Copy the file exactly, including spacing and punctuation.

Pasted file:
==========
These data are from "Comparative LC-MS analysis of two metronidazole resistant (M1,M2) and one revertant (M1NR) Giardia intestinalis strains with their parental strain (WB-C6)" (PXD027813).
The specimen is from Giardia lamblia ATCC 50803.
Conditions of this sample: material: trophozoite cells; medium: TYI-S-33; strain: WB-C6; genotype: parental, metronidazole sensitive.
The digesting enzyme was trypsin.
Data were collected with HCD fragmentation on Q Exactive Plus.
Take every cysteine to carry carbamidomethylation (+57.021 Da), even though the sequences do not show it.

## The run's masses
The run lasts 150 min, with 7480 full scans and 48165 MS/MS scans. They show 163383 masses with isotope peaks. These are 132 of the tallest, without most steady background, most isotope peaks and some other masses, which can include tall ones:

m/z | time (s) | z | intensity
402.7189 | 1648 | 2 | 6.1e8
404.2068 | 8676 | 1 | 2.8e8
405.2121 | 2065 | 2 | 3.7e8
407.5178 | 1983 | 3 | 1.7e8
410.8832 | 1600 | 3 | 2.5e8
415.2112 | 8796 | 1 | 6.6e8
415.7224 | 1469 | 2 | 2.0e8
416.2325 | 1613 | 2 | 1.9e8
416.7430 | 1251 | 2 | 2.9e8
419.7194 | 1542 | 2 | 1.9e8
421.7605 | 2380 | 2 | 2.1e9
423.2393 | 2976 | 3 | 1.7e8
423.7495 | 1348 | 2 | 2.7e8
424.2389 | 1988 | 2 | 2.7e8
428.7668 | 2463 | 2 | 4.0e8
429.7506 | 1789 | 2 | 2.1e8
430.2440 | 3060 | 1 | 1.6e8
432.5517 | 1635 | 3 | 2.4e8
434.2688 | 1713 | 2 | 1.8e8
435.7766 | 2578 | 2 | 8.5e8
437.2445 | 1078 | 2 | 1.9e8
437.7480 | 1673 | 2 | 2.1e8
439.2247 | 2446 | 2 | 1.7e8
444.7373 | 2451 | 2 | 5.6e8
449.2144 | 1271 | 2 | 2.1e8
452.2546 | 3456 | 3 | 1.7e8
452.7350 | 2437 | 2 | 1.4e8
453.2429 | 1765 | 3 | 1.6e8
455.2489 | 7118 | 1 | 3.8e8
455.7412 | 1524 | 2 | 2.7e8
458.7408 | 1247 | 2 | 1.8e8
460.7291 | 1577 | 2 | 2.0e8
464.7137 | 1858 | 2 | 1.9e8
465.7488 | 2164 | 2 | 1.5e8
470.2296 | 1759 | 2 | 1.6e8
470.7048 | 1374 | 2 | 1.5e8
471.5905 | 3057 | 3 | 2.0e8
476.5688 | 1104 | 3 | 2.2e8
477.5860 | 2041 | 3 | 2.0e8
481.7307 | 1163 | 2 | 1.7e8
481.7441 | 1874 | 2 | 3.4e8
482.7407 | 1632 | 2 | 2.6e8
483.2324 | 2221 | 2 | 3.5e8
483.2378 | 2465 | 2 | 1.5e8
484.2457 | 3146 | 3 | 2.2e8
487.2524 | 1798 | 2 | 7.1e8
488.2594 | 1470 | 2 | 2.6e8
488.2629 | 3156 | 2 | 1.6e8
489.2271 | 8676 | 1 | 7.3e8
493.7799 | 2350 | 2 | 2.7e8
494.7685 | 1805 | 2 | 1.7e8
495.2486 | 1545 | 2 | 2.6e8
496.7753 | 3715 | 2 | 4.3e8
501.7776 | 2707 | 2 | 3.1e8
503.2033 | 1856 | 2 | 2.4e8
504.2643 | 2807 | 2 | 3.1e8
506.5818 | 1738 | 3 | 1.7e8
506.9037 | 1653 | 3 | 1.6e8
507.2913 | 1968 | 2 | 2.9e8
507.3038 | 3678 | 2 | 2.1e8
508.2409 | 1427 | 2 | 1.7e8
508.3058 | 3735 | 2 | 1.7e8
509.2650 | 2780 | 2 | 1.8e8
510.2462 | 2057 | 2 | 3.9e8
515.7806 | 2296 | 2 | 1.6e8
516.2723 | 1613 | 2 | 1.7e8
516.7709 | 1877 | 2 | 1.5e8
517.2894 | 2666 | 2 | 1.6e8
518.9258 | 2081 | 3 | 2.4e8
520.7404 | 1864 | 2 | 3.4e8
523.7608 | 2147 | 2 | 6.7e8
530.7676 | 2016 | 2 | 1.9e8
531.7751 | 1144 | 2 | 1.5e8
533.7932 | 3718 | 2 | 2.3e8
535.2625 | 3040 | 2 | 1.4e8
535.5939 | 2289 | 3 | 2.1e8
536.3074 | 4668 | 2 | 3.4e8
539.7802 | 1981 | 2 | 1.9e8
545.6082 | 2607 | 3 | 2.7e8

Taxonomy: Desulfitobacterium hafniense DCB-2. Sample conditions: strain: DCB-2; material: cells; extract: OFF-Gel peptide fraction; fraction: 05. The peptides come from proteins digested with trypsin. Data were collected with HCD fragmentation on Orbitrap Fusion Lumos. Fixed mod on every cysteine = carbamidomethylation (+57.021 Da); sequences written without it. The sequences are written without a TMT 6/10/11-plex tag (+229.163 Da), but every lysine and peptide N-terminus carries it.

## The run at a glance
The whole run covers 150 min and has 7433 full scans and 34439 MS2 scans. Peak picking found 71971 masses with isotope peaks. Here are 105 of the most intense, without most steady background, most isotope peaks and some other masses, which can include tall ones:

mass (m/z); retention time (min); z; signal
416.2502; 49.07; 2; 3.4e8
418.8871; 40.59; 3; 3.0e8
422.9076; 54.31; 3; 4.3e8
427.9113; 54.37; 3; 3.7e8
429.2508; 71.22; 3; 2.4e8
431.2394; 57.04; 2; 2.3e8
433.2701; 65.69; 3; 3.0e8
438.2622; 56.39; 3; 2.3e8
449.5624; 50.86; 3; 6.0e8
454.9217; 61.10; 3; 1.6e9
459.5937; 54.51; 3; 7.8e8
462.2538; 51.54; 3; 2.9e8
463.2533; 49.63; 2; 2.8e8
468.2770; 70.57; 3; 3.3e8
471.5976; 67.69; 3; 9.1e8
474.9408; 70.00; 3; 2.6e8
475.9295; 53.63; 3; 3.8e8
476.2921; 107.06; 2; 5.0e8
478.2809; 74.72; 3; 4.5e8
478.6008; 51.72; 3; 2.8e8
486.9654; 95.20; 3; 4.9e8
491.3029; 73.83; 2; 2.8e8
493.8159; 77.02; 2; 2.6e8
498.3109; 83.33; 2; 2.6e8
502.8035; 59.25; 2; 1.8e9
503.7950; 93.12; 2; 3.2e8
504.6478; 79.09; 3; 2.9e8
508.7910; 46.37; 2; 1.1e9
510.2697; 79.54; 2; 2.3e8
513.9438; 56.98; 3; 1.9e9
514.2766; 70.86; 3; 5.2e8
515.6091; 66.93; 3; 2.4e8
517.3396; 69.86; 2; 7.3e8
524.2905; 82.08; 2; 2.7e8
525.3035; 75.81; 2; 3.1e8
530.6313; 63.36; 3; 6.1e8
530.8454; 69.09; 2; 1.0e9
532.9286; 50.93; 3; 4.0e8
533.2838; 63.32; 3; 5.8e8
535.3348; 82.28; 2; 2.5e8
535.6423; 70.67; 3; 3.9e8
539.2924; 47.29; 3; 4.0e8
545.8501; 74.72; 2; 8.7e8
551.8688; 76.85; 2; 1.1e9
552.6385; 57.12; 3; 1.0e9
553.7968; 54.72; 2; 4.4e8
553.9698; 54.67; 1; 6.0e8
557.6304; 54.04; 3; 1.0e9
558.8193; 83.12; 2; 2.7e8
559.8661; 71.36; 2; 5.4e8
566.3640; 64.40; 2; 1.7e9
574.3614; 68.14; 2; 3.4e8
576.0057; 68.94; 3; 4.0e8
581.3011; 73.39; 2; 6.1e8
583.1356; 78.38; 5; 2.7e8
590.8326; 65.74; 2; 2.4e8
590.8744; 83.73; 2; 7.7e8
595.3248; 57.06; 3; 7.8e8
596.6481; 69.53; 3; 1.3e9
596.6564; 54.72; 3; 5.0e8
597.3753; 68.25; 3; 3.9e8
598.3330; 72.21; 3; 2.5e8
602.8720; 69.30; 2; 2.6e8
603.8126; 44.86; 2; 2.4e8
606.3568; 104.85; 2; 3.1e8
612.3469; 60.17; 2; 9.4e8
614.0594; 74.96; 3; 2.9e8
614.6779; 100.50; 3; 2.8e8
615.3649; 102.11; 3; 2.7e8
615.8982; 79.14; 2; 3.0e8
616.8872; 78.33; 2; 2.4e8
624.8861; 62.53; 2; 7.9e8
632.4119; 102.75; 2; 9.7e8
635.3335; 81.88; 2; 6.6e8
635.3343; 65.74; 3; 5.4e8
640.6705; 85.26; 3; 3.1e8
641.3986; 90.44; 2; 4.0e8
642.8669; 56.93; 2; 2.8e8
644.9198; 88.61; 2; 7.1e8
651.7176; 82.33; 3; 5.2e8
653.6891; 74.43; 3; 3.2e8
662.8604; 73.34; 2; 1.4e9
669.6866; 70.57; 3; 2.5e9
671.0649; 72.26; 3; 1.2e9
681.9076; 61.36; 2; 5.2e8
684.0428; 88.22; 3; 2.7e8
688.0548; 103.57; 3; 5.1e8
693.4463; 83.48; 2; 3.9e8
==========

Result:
These data are from "Comparative LC-MS analysis of two metronidazole resistant (M1,M2) and one revertant (M1NR) Giardia intestinalis strains with their parental strain (WB-C6)" (PXD027813).
The specimen is from Giardia lamblia ATCC 50803.
Conditions of this sample: material: trophozoite cells; medium: TYI-S-33; strain: WB-C6; genotype: parental, metronidazole sensitive.
The digesting enzyme was trypsin.
Data were collected with HCD fragmentation on Q Exactive Plus.
Take every cysteine to carry carbamidomethylation (+57.021 Da), even though the sequences do not show it.

## The run's masses
The run lasts 150 min, with 7480 full scans and 48165 MS/MS scans. They show 163383 masses with isotope peaks. These are 132 of the tallest, without most steady background, most isotope peaks and some other masses, which can include tall ones:

m/z | time (s) | z | intensity
402.7189 | 1648 | 2 | 6.1e8
404.2068 | 8676 | 1 | 2.8e8
405.2121 | 2065 | 2 | 3.7e8
407.5178 | 1983 | 3 | 1.7e8
410.8832 | 1600 | 3 | 2.5e8
415.2112 | 8796 | 1 | 6.6e8
415.7224 | 1469 | 2 | 2.0e8
416.2325 | 1613 | 2 | 1.9e8
416.7430 | 1251 | 2 | 2.9e8
419.7194 | 1542 | 2 | 1.9e8
421.7605 | 2380 | 2 | 2.1e9
423.2393 | 2976 | 3 | 1.7e8
423.7495 | 1348 | 2 | 2.7e8
424.2389 | 1988 | 2 | 2.7e8
428.7668 | 2463 | 2 | 4.0e8
429.7506 | 1789 | 2 | 2.1e8
430.2440 | 3060 | 1 | 1.6e8
432.5517 | 1635 | 3 | 2.4e8
434.2688 | 1713 | 2 | 1.8e8
435.7766 | 2578 | 2 | 8.5e8
437.2445 | 1078 | 2 | 1.9e8
437.7480 | 1673 | 2 | 2.1e8
439.2247 | 2446 | 2 | 1.7e8
444.7373 | 2451 | 2 | 5.6e8
449.2144 | 1271 | 2 | 2.1e8
452.2546 | 3456 | 3 | 1.7e8
452.7350 | 2437 | 2 | 1.4e8
453.2429 | 1765 | 3 | 1.6e8
455.2489 | 7118 | 1 | 3.8e8
455.7412 | 1524 | 2 | 2.7e8
458.7408 | 1247 | 2 | 1.8e8
460.7291 | 1577 | 2 | 2.0e8
464.7137 | 1858 | 2 | 1.9e8
465.7488 | 2164 | 2 | 1.5e8
470.2296 | 1759 | 2 | 1.6e8
470.7048 | 1374 | 2 | 1.5e8
471.5905 | 3057 | 3 | 2.0e8
476.5688 | 1104 | 3 | 2.2e8
477.5860 | 2041 | 3 | 2.0e8
481.7307 | 1163 | 2 | 1.7e8
481.7441 | 1874 | 2 | 3.4e8
482.7407 | 1632 | 2 | 2.6e8
483.2324 | 2221 | 2 | 3.5e8
483.2378 | 2465 | 2 | 1.5e8
484.2457 | 3146 | 3 | 2.2e8
487.2524 | 1798 | 2 | 7.1e8
488.2594 | 1470 | 2 | 2.6e8
488.2629 | 3156 | 2 | 1.6e8
489.2271 | 8676 | 1 | 7.3e8
493.7799 | 2350 | 2 | 2.7e8
494.7685 | 1805 | 2 | 1.7e8
495.2486 | 1545 | 2 | 2.6e8
496.7753 | 3715 | 2 | 4.3e8
501.7776 | 2707 | 2 | 3.1e8
503.2033 | 1856 | 2 | 2.4e8
504.2643 | 2807 | 2 | 3.1e8
506.5818 | 1738 | 3 | 1.7e8
506.9037 | 1653 | 3 | 1.6e8
507.2913 | 1968 | 2 | 2.9e8
507.3038 | 3678 | 2 | 2.1e8
508.2409 | 1427 | 2 | 1.7e8
508.3058 | 3735 | 2 | 1.7e8
509.2650 | 2780 | 2 | 1.8e8
510.2462 | 2057 | 2 | 3.9e8
515.7806 | 2296 | 2 | 1.6e8
516.2723 | 1613 | 2 | 1.7e8
516.7709 | 1877 | 2 | 1.5e8
517.2894 | 2666 | 2 | 1.6e8
518.9258 | 2081 | 3 | 2.4e8
520.7404 | 1864 | 2 | 3.4e8
523.7608 | 2147 | 2 | 6.7e8
530.7676 | 2016 | 2 | 1.9e8
531.7751 | 1144 | 2 | 1.5e8
533.7932 | 3718 | 2 | 2.3e8
535.2625 | 3040 | 2 | 1.4e8
535.5939 | 2289 | 3 | 2.1e8
536.3074 | 4668 | 2 | 3.4e8
539.7802 | 1981 | 2 | 1.9e8
545.6082 | 2607 | 3 | 2.7e8

Taxonomy: Desulfitobacterium hafniense DCB-2. Sample conditions: strain: DCB-2; material: cells; extract: OFF-Gel peptide fraction; fraction: 05. The peptides come from proteins digested with trypsin. Data were collected with HCD fragmentation on Orbitrap Fusion Lumos. Fixed mod on every cysteine = carbamidomethylation (+57.021 Da); sequences written without it. The sequences are written without a TMT 6/10/11-plex tag (+229.163 Da), but every lysine and peptide N-terminus carries it.

## The run at a glance
The whole run covers 150 min and has 7433 full scans and 34439 MS2 scans. Peak picking found 71971 masses with isotope peaks. Here are 105 of the most intense, without most steady background, most isotope peaks and some other masses, which can include tall ones:

mass (m/z); retention time (min); z; signal
416.2502; 49.07; 2; 3.4e8
418.8871; 40.59; 3; 3.0e8
422.9076; 54.31; 3; 4.3e8
427.9113; 54.37; 3; 3.7e8
429.2508; 71.22; 3; 2.4e8
431.2394; 57.04; 2; 2.3e8
433.2701; 65.69; 3; 3.0e8
438.2622; 56.39; 3; 2.3e8
449.5624; 50.86; 3; 6.0e8
454.9217; 61.10; 3; 1.6e9
459.5937; 54.51; 3; 7.8e8
462.2538; 51.54; 3; 2.9e8
463.2533; 49.63; 2; 2.8e8
468.2770; 70.57; 3; 3.3e8
471.5976; 67.69; 3; 9.1e8
474.9408; 70.00; 3; 2.6e8
475.9295; 53.63; 3; 3.8e8
476.2921; 107.06; 2; 5.0e8
478.2809; 74.72; 3; 4.5e8
478.6008; 51.72; 3; 2.8e8
486.9654; 95.20; 3; 4.9e8
491.3029; 73.83; 2; 2.8e8
493.8159; 77.02; 2; 2.6e8
498.3109; 83.33; 2; 2.6e8
502.8035; 59.25; 2; 1.8e9
503.7950; 93.12; 2; 3.2e8
504.6478; 79.09; 3; 2.9e8
508.7910; 46.37; 2; 1.1e9
510.2697; 79.54; 2; 2.3e8
513.9438; 56.98; 3; 1.9e9
514.2766; 70.86; 3; 5.2e8
515.6091; 66.93; 3; 2.4e8
517.3396; 69.86; 2; 7.3e8
524.2905; 82.08; 2; 2.7e8
525.3035; 75.81; 2; 3.1e8
530.6313; 63.36; 3; 6.1e8
530.8454; 69.09; 2; 1.0e9
532.9286; 50.93; 3; 4.0e8
533.2838; 63.32; 3; 5.8e8
535.3348; 82.28; 2; 2.5e8
535.6423; 70.67; 3; 3.9e8
539.2924; 47.29; 3; 4.0e8
545.8501; 74.72; 2; 8.7e8
551.8688; 76.85; 2; 1.1e9
552.6385; 57.12; 3; 1.0e9
553.7968; 54.72; 2; 4.4e8
553.9698; 54.67; 1; 6.0e8
557.6304; 54.04; 3; 1.0e9
558.8193; 83.12; 2; 2.7e8
559.8661; 71.36; 2; 5.4e8
566.3640; 64.40; 2; 1.7e9
574.3614; 68.14; 2; 3.4e8
576.0057; 68.94; 3; 4.0e8
581.3011; 73.39; 2; 6.1e8
583.1356; 78.38; 5; 2.7e8
590.8326; 65.74; 2; 2.4e8
590.8744; 83.73; 2; 7.7e8
595.3248; 57.06; 3; 7.8e8
596.6481; 69.53; 3; 1.3e9
596.6564; 54.72; 3; 5.0e8
597.3753; 68.25; 3; 3.9e8
598.3330; 72.21; 3; 2.5e8
602.8720; 69.30; 2; 2.6e8
603.8126; 44.86; 2; 2.4e8
606.3568; 104.85; 2; 3.1e8
612.3469; 60.17; 2; 9.4e8
614.0594; 74.96; 3; 2.9e8
614.6779; 100.50; 3; 2.8e8
615.3649; 102.11; 3; 2.7e8
615.8982; 79.14; 2; 3.0e8
616.8872; 78.33; 2; 2.4e8
624.8861; 62.53; 2; 7.9e8
632.4119; 102.75; 2; 9.7e8
635.3335; 81.88; 2; 6.6e8
635.3343; 65.74; 3; 5.4e8
640.6705; 85.26; 3; 3.1e8
641.3986; 90.44; 2; 4.0e8
642.8669; 56.93; 2; 2.8e8
644.9198; 88.61; 2; 7.1e8
651.7176; 82.33; 3; 5.2e8
653.6891; 74.43; 3; 3.2e8
662.8604; 73.34; 2; 1.4e9
669.6866; 70.57; 3; 2.5e9
671.0649; 72.26; 3; 1.2e9
681.9076; 61.36; 2; 5.2e8
684.0428; 88.22; 3; 2.7e8
688.0548; 103.57; 3; 5.1e8
693.4463; 83.48; 2; 3.9e8